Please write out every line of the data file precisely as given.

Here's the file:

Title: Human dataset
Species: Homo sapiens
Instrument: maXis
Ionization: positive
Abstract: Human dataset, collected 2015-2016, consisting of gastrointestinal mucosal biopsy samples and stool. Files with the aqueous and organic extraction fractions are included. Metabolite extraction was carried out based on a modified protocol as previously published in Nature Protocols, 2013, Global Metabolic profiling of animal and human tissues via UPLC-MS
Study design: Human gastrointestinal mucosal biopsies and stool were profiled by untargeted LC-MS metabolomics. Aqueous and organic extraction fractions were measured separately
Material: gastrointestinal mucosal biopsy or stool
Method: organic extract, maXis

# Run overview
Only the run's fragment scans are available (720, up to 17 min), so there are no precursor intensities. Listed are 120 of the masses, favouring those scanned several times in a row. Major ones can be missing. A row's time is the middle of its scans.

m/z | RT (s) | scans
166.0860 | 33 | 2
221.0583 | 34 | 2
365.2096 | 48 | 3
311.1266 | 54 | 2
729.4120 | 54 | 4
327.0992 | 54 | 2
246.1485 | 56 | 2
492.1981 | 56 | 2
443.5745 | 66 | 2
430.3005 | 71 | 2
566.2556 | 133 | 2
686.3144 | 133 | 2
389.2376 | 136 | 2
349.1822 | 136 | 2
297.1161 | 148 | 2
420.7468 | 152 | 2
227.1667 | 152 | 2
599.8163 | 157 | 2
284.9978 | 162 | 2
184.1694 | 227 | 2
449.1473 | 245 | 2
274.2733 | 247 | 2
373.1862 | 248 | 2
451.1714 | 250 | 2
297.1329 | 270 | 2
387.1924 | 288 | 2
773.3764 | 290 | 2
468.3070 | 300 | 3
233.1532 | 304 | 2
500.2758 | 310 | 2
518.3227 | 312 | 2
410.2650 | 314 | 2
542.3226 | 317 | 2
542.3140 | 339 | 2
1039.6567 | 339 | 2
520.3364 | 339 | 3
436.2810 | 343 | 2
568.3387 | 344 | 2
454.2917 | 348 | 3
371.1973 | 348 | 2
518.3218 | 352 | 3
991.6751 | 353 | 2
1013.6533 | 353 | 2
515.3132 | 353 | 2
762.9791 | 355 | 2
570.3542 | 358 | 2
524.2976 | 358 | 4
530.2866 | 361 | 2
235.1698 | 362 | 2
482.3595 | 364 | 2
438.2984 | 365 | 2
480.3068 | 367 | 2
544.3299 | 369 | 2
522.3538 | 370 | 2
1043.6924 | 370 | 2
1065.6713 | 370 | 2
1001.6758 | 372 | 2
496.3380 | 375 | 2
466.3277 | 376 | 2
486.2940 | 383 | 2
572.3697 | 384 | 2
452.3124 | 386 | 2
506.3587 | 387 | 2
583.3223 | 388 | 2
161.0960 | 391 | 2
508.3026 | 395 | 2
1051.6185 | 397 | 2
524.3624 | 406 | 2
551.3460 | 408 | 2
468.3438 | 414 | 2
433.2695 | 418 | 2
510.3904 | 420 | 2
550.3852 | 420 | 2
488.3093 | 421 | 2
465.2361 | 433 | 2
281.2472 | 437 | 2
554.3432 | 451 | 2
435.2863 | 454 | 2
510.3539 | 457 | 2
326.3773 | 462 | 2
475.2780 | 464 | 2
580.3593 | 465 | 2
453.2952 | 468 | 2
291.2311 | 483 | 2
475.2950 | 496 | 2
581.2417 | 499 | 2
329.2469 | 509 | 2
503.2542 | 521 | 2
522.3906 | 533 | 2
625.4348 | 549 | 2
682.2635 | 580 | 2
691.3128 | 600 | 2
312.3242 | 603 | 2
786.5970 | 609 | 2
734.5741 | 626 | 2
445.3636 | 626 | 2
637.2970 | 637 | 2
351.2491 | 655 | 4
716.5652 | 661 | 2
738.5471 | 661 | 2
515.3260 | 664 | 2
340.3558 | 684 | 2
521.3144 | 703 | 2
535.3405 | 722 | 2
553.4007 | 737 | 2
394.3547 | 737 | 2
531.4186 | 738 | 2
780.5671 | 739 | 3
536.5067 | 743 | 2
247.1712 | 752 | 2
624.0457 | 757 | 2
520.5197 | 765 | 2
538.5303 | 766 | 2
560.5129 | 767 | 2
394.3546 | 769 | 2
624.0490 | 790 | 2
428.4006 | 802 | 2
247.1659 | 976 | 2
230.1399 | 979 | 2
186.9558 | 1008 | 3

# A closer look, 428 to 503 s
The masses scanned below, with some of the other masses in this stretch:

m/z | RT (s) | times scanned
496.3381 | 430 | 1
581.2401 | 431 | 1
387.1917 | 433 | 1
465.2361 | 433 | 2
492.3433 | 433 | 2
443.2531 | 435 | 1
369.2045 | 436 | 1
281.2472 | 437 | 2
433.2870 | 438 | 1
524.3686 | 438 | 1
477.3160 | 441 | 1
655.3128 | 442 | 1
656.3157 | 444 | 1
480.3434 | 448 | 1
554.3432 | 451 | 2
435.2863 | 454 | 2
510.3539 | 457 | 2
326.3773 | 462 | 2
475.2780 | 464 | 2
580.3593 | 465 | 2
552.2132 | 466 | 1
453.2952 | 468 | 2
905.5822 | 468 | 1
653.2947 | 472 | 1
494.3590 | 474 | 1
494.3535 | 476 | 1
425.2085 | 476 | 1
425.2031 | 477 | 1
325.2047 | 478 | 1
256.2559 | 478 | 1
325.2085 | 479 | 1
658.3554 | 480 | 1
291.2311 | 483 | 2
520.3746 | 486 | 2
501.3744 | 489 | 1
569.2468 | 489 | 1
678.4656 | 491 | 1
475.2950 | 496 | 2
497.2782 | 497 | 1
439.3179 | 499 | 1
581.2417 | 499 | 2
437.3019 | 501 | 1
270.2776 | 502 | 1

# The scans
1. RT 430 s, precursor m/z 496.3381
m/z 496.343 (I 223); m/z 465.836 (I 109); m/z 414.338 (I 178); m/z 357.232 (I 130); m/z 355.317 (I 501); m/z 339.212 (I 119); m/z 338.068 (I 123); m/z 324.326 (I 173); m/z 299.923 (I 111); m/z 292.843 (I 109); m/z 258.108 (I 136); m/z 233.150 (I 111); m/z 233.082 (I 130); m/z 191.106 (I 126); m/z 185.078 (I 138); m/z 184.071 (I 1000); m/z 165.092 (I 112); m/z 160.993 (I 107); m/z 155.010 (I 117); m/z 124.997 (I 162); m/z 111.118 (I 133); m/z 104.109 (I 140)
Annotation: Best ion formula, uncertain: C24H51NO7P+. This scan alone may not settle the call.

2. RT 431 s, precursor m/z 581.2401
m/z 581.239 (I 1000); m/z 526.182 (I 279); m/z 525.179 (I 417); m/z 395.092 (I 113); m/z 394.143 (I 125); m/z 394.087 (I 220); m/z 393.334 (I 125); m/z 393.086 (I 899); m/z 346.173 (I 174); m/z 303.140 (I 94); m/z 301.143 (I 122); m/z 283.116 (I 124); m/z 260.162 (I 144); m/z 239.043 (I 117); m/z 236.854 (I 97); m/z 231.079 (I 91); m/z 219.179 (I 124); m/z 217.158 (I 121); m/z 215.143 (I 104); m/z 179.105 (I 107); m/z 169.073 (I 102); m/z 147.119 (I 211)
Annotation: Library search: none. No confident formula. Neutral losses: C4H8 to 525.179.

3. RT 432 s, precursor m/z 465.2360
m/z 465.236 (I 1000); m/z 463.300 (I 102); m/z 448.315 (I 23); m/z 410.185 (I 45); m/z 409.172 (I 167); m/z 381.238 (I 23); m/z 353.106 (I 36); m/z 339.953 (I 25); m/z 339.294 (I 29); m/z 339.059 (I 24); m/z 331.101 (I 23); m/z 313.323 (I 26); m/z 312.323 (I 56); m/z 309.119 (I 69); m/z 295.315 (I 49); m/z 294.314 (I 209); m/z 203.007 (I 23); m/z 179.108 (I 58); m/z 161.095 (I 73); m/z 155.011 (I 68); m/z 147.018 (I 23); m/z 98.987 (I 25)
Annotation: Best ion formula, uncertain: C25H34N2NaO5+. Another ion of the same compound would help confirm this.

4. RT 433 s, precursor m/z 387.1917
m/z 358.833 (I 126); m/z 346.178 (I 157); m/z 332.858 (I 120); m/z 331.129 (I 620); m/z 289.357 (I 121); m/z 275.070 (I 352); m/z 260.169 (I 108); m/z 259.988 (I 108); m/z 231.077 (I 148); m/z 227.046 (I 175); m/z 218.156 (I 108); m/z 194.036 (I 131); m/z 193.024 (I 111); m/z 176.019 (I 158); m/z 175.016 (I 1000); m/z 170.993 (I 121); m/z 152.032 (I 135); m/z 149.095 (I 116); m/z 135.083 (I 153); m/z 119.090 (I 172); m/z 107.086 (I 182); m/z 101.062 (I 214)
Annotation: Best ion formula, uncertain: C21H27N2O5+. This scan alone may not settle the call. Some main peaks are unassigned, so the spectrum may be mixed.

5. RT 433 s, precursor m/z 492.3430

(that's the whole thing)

Title: Human dataset
Species: Homo sapiens
Instrument: maXis
Ionization: positive
Abstract: Human dataset, collected 2015-2016, consisting of gastrointestinal mucosal biopsy samples and stool. Files with the aqueous and organic extraction fractions are included. Metabolite extraction was carried out based on a modified protocol as previously published in Nature Protocols, 2013, Global Metabolic profiling of animal and human tissues via UPLC-MS
Study design: Human gastrointestinal mucosal biopsies and stool were profiled by untargeted LC-MS metabolomics. Aqueous and organic extraction fractions were measured separately
Material: gastrointestinal mucosal biopsy or stool
Method: organic extract, maXis

# Run overview
Only the run's fragment scans are available (720, up to 17 min), so there are no precursor intensities. Listed are 120 of the masses, favouring those scanned several times in a row. Major ones can be missing. A row's time is the middle of its scans.

m/z | RT (s) | scans
166.0860 | 33 | 2
221.0583 | 34 | 2
365.2096 | 48 | 3
311.1266 | 54 | 2
729.4120 | 54 | 4
327.0992 | 54 | 2
246.1485 | 56 | 2
492.1981 | 56 | 2
443.5745 | 66 | 2
430.3005 | 71 | 2
566.2556 | 133 | 2
686.3144 | 133 | 2
389.2376 | 136 | 2
349.1822 | 136 | 2
297.1161 | 148 | 2
420.7468 | 152 | 2
227.1667 | 152 | 2
599.8163 | 157 | 2
284.9978 | 162 | 2
184.1694 | 227 | 2
449.1473 | 245 | 2
274.2733 | 247 | 2
373.1862 | 248 | 2
451.1714 | 250 | 2
297.1329 | 270 | 2
387.1924 | 288 | 2
773.3764 | 290 | 2
468.3070 | 300 | 3
233.1532 | 304 | 2
500.2758 | 310 | 2
518.3227 | 312 | 2
410.2650 | 314 | 2
542.3226 | 317 | 2
542.3140 | 339 | 2
1039.6567 | 339 | 2
520.3364 | 339 | 3
436.2810 | 343 | 2
568.3387 | 344 | 2
454.2917 | 348 | 3
371.1973 | 348 | 2
518.3218 | 352 | 3
991.6751 | 353 | 2
1013.6533 | 353 | 2
515.3132 | 353 | 2
762.9791 | 355 | 2
570.3542 | 358 | 2
524.2976 | 358 | 4
530.2866 | 361 | 2
235.1698 | 362 | 2
482.3595 | 364 | 2
438.2984 | 365 | 2
480.3068 | 367 | 2
544.3299 | 369 | 2
522.3538 | 370 | 2
1043.6924 | 370 | 2
1065.6713 | 370 | 2
1001.6758 | 372 | 2
496.3380 | 375 | 2
466.3277 | 376 | 2
486.2940 | 383 | 2
572.3697 | 384 | 2
452.3124 | 386 | 2
506.3587 | 387 | 2
583.3223 | 388 | 2
161.0960 | 391 | 2
508.3026 | 395 | 2
1051.6185 | 397 | 2
524.3624 | 406 | 2
551.3460 | 408 | 2
468.3438 | 414 | 2
433.2695 | 418 | 2
510.3904 | 420 | 2
550.3852 | 420 | 2
488.3093 | 421 | 2
465.2361 | 433 | 2
281.2472 | 437 | 2
554.3432 | 451 | 2
435.2863 | 454 | 2
510.3539 | 457 | 2
326.3773 | 462 | 2
475.2780 | 464 | 2
580.3593 | 465 | 2
453.2952 | 468 | 2
291.2311 | 483 | 2
475.2950 | 496 | 2
581.2417 | 499 | 2
329.2469 | 509 | 2
503.2542 | 521 | 2
522.3906 | 533 | 2
625.4348 | 549 | 2
682.2635 | 580 | 2
691.3128 | 600 | 2
312.3242 | 603 | 2
786.5970 | 609 | 2
734.5741 | 626 | 2
445.3636 | 626 | 2
637.2970 | 637 | 2
351.2491 | 655 | 4
716.5652 | 661 | 2
738.5471 | 661 | 2
515.3260 | 664 | 2
340.3558 | 684 | 2
521.3144 | 703 | 2
535.3405 | 722 | 2
553.4007 | 737 | 2
394.3547 | 737 | 2
531.4186 | 738 | 2
780.5671 | 739 | 3
536.5067 | 743 | 2
247.1712 | 752 | 2
624.0457 | 757 | 2
520.5197 | 765 | 2
538.5303 | 766 | 2
560.5129 | 767 | 2
394.3546 | 769 | 2
624.0490 | 790 | 2
428.4006 | 802 | 2
247.1659 | 976 | 2
230.1399 | 979 | 2
186.9558 | 1008 | 3

# A closer look, 428 to 503 s
The masses scanned below, with some of the other masses in this stretch:

m/z | RT (s) | times scanned
496.3381 | 430 | 1
581.2401 | 431 | 1
387.1917 | 433 | 1
465.2361 | 433 | 2
492.3433 | 433 | 2
443.2531 | 435 | 1
369.2045 | 436 | 1
281.2472 | 437 | 2
433.2870 | 438 | 1
524.3686 | 438 | 1
477.3160 | 441 | 1
655.3128 | 442 | 1
656.3157 | 444 | 1
480.3434 | 448 | 1
554.3432 | 451 | 2
435.2863 | 454 | 2
510.3539 | 457 | 2
326.3773 | 462 | 2
475.2780 | 464 | 2
580.3593 | 465 | 2
552.2132 | 466 | 1
453.2952 | 468 | 2
905.5822 | 468 | 1
653.2947 | 472 | 1
494.3590 | 474 | 1
494.3535 | 476 | 1
425.2085 | 476 | 1
425.2031 | 477 | 1
325.2047 | 478 | 1
256.2559 | 478 | 1
325.2085 | 479 | 1
658.3554 | 480 | 1
291.2311 | 483 | 2
520.3746 | 486 | 2
501.3744 | 489 | 1
569.2468 | 489 | 1
678.4656 | 491 | 1
475.2950 | 496 | 2
497.2782 | 497 | 1
439.3179 | 499 | 1
581.2417 | 499 | 2
437.3019 | 501 | 1
270.2776 | 502 | 1

# The scans
1. RT 430 s, precursor m/z 496.3381
m/z 496.343 (I 223); m/z 465.836 (I 109); m/z 414.338 (I 178); m/z 357.232 (I 130); m/z 355.317 (I 501); m/z 339.212 (I 119); m/z 338.068 (I 123); m/z 324.326 (I 173); m/z 299.923 (I 111); m/z 292.843 (I 109); m/z 258.108 (I 136); m/z 233.150 (I 111); m/z 233.082 (I 130); m/z 191.106 (I 126); m/z 185.078 (I 138); m/z 184.071 (I 1000); m/z 165.092 (I 112); m/z 160.993 (I 107); m/z 155.010 (I 117); m/z 124.997 (I 162); m/z 111.118 (I 133); m/z 104.109 (I 140)
Annotation: Best ion formula, uncertain: C24H51NO7P+. This scan alone may not settle the call.

2. RT 431 s, precursor m/z 581.2401
m/z 581.239 (I 1000); m/z 526.182 (I 279); m/z 525.179 (I 417); m/z 395.092 (I 113); m/z 394.143 (I 125); m/z 394.087 (I 220); m/z 393.334 (I 125); m/z 393.086 (I 899); m/z 346.173 (I 174); m/z 303.140 (I 94); m/z 301.143 (I 122); m/z 283.116 (I 124); m/z 260.162 (I 144); m/z 239.043 (I 117); m/z 236.854 (I 97); m/z 231.079 (I 91); m/z 219.179 (I 124); m/z 217.158 (I 121); m/z 215.143 (I 104); m/z 179.105 (I 107); m/z 169.073 (I 102); m/z 147.119 (I 211)
Annotation: Library search: none. No confident formula. Neutral losses: C4H8 to 525.179.

3. RT 432 s, precursor m/z 465.2360
m/z 465.236 (I 1000); m/z 463.300 (I 102); m/z 448.315 (I 23); m/z 410.185 (I 45); m/z 409.172 (I 167); m/z 381.238 (I 23); m/z 353.106 (I 36); m/z 339.953 (I 25); m/z 339.294 (I 29); m/z 339.059 (I 24); m/z 331.101 (I 23); m/z 313.323 (I 26); m/z 312.323 (I 56); m/z 309.119 (I 69); m/z 295.315 (I 49); m/z 294.314 (I 209); m/z 203.007 (I 23); m/z 179.108 (I 58); m/z 161.095 (I 73); m/z 155.011 (I 68); m/z 147.018 (I 23); m/z 98.987 (I 25)
Annotation: Best ion formula, uncertain: C25H34N2NaO5+. Another ion of the same compound would help confirm this.

4. RT 433 s, precursor m/z 387.1917
m/z 358.833 (I 126); m/z 346.178 (I 157); m/z 332.858 (I 120); m/z 331.129 (I 620); m/z 289.357 (I 121); m/z 275.070 (I 352); m/z 260.169 (I 108); m/z 259.988 (I 108); m/z 231.077 (I 148); m/z 227.046 (I 175); m/z 218.156 (I 108); m/z 194.036 (I 131); m/z 193.024 (I 111); m/z 176.019 (I 158); m/z 175.016 (I 1000); m/z 170.993 (I 121); m/z 152.032 (I 135); m/z 149.095 (I 116); m/z 135.083 (I 153); m/z 119.090 (I 172); m/z 107.086 (I 182); m/z 101.062 (I 214)
Annotation: Best ion formula, uncertain: C21H27N2O5+. This scan alone may not settle the call. Some main peaks are unassigned, so the spectrum may be mixed.

5. RT 433 s, precursor m/z 492.3430